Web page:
• Onlookers gathered at the jetty to watch the animal being brought to shore 
  • The Facebook post on the catch garnered a mixed reaction
  • Many were in awe of the creature while others called in 'selfish stupidity'

A group of Australian fishermen taking part in an interclub fishing competition managed to pull in a monster shark weighing 394.5 kg (869.7 lbs) off the coast of Sydney on Sunday.

The images of the creature, which occupied almost the entire boat, garnered attention after Port Hacking Game Fishing Club posted them on its Facebook page, 9 News reported. According to Yahoo News Australia, the enormous fish was a tiger shark.

It was caught 16 nautical miles offshore in Port Hacking -- where water depths can reach up to 48 meters (157 feet) -- by Paul Barning and his Dark Horse crew.

The team took 45 minutes to reel the shark in, according to 7News. People gathered to watch as the boat carrying the shark landed at the Port Hacking jetty. The report said the fishermen had to hold the shark to stop it from slipping back into the water.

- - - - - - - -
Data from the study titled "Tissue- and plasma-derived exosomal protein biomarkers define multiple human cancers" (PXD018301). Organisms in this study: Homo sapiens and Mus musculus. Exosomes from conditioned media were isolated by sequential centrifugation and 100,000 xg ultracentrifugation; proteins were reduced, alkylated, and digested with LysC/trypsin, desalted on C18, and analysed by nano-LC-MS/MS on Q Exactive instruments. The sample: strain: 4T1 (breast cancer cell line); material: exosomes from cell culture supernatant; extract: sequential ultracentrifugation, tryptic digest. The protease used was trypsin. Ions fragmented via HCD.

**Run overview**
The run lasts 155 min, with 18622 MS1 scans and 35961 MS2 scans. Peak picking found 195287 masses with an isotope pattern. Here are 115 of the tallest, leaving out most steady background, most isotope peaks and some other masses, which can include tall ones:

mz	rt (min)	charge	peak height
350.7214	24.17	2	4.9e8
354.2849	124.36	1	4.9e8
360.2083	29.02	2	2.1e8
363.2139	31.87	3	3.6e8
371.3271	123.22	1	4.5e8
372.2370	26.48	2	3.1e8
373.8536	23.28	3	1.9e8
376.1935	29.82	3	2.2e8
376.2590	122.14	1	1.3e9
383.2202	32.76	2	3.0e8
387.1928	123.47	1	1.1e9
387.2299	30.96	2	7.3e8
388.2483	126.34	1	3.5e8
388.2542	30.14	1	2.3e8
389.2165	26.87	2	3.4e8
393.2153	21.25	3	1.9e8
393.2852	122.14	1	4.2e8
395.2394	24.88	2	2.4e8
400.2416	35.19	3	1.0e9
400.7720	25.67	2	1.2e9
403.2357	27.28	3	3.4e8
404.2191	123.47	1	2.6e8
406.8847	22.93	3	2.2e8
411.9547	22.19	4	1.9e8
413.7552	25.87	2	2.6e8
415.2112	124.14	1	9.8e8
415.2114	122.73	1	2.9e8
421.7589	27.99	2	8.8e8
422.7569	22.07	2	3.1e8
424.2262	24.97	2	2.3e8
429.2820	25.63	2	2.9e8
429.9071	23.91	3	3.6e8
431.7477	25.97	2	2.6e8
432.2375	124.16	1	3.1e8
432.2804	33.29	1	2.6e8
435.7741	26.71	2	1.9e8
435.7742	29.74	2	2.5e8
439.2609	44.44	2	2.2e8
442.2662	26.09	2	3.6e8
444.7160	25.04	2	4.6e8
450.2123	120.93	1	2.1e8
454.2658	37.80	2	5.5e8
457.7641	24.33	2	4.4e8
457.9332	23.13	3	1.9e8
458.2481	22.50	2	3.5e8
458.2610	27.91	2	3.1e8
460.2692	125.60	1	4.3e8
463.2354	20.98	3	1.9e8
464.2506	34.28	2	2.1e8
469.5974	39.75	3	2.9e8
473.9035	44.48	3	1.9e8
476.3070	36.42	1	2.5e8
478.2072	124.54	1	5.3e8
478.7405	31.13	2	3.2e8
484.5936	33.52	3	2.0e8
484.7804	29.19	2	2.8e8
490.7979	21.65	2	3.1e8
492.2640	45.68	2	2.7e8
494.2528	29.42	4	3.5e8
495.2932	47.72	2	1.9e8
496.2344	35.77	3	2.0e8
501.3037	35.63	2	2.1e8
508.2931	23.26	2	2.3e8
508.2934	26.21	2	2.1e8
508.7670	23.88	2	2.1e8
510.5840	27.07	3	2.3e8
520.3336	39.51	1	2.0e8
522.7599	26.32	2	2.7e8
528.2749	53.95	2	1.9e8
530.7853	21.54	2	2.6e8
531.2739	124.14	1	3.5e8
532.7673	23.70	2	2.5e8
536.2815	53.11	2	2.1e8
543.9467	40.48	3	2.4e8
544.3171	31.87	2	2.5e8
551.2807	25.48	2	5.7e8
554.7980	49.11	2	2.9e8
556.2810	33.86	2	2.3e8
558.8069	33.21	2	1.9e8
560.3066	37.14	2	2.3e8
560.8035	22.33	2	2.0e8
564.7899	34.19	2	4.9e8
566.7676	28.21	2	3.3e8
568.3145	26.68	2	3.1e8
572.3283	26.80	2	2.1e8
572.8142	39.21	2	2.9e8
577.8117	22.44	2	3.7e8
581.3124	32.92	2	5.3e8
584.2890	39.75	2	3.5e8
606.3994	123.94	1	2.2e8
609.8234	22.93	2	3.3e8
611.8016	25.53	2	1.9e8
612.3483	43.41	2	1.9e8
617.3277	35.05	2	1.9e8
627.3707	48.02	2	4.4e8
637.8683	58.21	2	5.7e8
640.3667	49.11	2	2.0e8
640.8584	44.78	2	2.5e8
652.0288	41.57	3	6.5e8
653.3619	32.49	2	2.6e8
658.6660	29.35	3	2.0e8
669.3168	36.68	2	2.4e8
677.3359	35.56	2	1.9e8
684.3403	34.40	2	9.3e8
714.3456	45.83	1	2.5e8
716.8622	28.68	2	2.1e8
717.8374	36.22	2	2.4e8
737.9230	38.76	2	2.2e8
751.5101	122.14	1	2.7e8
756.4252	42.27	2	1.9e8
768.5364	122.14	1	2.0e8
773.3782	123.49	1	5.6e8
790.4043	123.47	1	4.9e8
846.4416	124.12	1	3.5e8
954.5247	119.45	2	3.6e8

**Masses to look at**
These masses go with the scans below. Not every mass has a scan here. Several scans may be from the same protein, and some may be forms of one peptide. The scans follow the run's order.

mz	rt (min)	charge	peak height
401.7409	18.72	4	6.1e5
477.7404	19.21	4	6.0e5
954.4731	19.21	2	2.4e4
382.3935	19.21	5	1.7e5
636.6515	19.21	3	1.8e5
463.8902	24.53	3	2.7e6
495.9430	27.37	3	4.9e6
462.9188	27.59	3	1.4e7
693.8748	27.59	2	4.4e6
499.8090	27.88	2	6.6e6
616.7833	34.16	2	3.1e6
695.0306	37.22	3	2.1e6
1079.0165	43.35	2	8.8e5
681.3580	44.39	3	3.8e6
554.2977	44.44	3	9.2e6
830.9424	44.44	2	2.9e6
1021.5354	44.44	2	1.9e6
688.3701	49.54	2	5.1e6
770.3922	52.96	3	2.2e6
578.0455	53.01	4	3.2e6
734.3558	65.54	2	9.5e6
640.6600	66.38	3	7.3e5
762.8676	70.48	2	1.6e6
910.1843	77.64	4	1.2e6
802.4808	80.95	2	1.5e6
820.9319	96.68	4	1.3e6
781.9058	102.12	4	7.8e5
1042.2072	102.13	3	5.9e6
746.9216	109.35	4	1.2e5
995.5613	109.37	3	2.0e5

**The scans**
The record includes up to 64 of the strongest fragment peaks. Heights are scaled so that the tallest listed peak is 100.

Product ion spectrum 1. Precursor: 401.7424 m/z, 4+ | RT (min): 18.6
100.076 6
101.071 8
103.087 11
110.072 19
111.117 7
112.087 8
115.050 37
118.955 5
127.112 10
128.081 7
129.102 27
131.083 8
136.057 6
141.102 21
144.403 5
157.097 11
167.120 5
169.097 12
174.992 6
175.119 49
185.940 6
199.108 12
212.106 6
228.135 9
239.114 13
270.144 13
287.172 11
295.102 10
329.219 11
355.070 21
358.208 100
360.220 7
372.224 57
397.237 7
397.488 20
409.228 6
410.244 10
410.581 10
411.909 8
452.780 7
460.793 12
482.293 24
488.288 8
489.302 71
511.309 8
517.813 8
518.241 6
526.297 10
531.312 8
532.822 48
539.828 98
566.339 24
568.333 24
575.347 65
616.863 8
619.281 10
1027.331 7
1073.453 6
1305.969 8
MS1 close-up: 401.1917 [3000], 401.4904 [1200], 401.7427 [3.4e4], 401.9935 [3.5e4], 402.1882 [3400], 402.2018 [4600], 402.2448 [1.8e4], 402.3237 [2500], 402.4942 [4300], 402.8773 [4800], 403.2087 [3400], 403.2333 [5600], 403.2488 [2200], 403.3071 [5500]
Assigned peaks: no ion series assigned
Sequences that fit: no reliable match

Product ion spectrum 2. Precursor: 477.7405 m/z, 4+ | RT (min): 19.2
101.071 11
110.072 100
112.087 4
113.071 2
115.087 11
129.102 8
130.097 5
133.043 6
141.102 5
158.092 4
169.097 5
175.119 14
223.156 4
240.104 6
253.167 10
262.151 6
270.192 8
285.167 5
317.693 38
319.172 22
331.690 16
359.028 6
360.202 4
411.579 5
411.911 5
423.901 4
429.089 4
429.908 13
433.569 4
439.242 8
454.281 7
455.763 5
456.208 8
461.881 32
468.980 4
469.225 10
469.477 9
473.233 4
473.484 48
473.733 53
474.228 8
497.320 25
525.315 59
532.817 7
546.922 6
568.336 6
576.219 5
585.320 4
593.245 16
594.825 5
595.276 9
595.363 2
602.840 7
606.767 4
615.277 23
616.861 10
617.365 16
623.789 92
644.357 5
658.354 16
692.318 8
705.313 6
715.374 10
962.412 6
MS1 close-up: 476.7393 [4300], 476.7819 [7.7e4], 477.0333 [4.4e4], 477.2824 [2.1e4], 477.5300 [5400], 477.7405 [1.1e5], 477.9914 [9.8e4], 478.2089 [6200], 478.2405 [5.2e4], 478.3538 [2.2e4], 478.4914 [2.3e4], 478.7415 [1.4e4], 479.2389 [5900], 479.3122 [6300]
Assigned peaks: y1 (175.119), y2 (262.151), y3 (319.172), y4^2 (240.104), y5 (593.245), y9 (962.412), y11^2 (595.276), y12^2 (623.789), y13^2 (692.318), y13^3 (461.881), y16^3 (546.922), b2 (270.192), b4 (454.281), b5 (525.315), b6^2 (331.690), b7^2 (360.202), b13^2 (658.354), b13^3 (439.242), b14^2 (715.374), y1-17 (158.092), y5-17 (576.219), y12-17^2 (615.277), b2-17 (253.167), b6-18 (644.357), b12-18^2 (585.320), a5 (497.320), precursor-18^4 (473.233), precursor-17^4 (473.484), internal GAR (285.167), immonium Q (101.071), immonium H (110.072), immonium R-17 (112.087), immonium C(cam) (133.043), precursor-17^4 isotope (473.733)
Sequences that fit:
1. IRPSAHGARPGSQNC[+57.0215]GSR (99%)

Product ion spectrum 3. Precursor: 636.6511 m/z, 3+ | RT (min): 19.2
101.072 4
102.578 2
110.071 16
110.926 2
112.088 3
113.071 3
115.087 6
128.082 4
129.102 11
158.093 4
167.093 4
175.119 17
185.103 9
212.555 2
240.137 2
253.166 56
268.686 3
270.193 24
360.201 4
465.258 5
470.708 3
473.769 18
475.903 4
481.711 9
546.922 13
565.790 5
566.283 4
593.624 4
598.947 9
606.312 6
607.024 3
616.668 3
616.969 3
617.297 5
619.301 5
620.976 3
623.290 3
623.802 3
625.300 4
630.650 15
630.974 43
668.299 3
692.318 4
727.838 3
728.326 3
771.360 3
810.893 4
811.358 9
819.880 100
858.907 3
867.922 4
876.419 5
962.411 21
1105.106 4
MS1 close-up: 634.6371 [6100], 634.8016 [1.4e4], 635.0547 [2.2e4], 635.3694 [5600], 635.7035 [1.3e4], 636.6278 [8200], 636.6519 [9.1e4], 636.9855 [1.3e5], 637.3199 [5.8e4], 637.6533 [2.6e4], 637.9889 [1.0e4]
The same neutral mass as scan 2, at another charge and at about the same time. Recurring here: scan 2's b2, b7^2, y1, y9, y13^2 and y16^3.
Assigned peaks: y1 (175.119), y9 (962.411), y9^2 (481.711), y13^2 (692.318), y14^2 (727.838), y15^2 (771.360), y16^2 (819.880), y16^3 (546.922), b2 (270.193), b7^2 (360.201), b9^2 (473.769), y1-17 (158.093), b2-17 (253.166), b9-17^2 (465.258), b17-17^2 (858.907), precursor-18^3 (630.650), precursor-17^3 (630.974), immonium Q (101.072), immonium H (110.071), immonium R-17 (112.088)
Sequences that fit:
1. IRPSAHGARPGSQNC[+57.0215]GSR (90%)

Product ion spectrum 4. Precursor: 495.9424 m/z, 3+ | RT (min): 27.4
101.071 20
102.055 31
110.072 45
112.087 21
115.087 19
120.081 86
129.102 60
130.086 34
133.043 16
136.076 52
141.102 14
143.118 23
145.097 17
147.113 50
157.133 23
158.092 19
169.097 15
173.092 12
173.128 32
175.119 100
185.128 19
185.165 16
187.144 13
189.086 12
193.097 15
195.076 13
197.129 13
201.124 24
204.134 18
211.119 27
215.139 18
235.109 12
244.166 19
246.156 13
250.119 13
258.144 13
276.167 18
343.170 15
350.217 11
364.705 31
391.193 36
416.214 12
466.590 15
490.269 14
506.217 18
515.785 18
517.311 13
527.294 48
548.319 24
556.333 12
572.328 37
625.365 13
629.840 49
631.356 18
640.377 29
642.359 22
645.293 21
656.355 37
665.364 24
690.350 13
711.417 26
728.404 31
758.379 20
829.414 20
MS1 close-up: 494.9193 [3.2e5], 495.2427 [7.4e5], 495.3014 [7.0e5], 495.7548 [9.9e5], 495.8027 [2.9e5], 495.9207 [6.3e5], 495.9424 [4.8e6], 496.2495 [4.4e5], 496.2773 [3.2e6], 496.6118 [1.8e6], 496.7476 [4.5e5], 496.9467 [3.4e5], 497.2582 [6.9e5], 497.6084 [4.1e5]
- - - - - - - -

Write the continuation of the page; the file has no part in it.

Naturally, some were in awe of this giant fish.

“My daughter is nine, I just showed her the picture as we caught a small mako a few weeks back and she said she thinks you caught a JAWS!” a fisherman reacted to the post.

Someone else wrote: "Think you’re gonna need a bigger boat.”

A few others also commented on how the crew managed to get the shark on the boat without destroying it. "Would’ve been kicking very hard,” one observed.

However, the images posted by the team on Facebook triggered controversy.

One person described the big catch as "selfish stupidity."

“What’s the thrill of killing something for the sake of it? Just curious,” another person wrote.

Scientists have recorded a fall in the number of tiger sharks by over 74 percent during the last 50 years, Yahoo News Australia noted.

Humane Society International shark expert Lawrence Chlebeck said larger sharks, like the one caught on Sunday, play an important role as apex predators of the ocean and learn not to prey on humans by the time they get to that size. After being caught, tiger sharks can be released back into the ocean with a high likelihood of survival, he said.

Sharks mostly eat smaller fish and other marine animals, rather than pursuing human swimmers
Sharks mostly eat smaller fish and other marine animals, rather than pursuing human swimmers AFP / Michele Spatari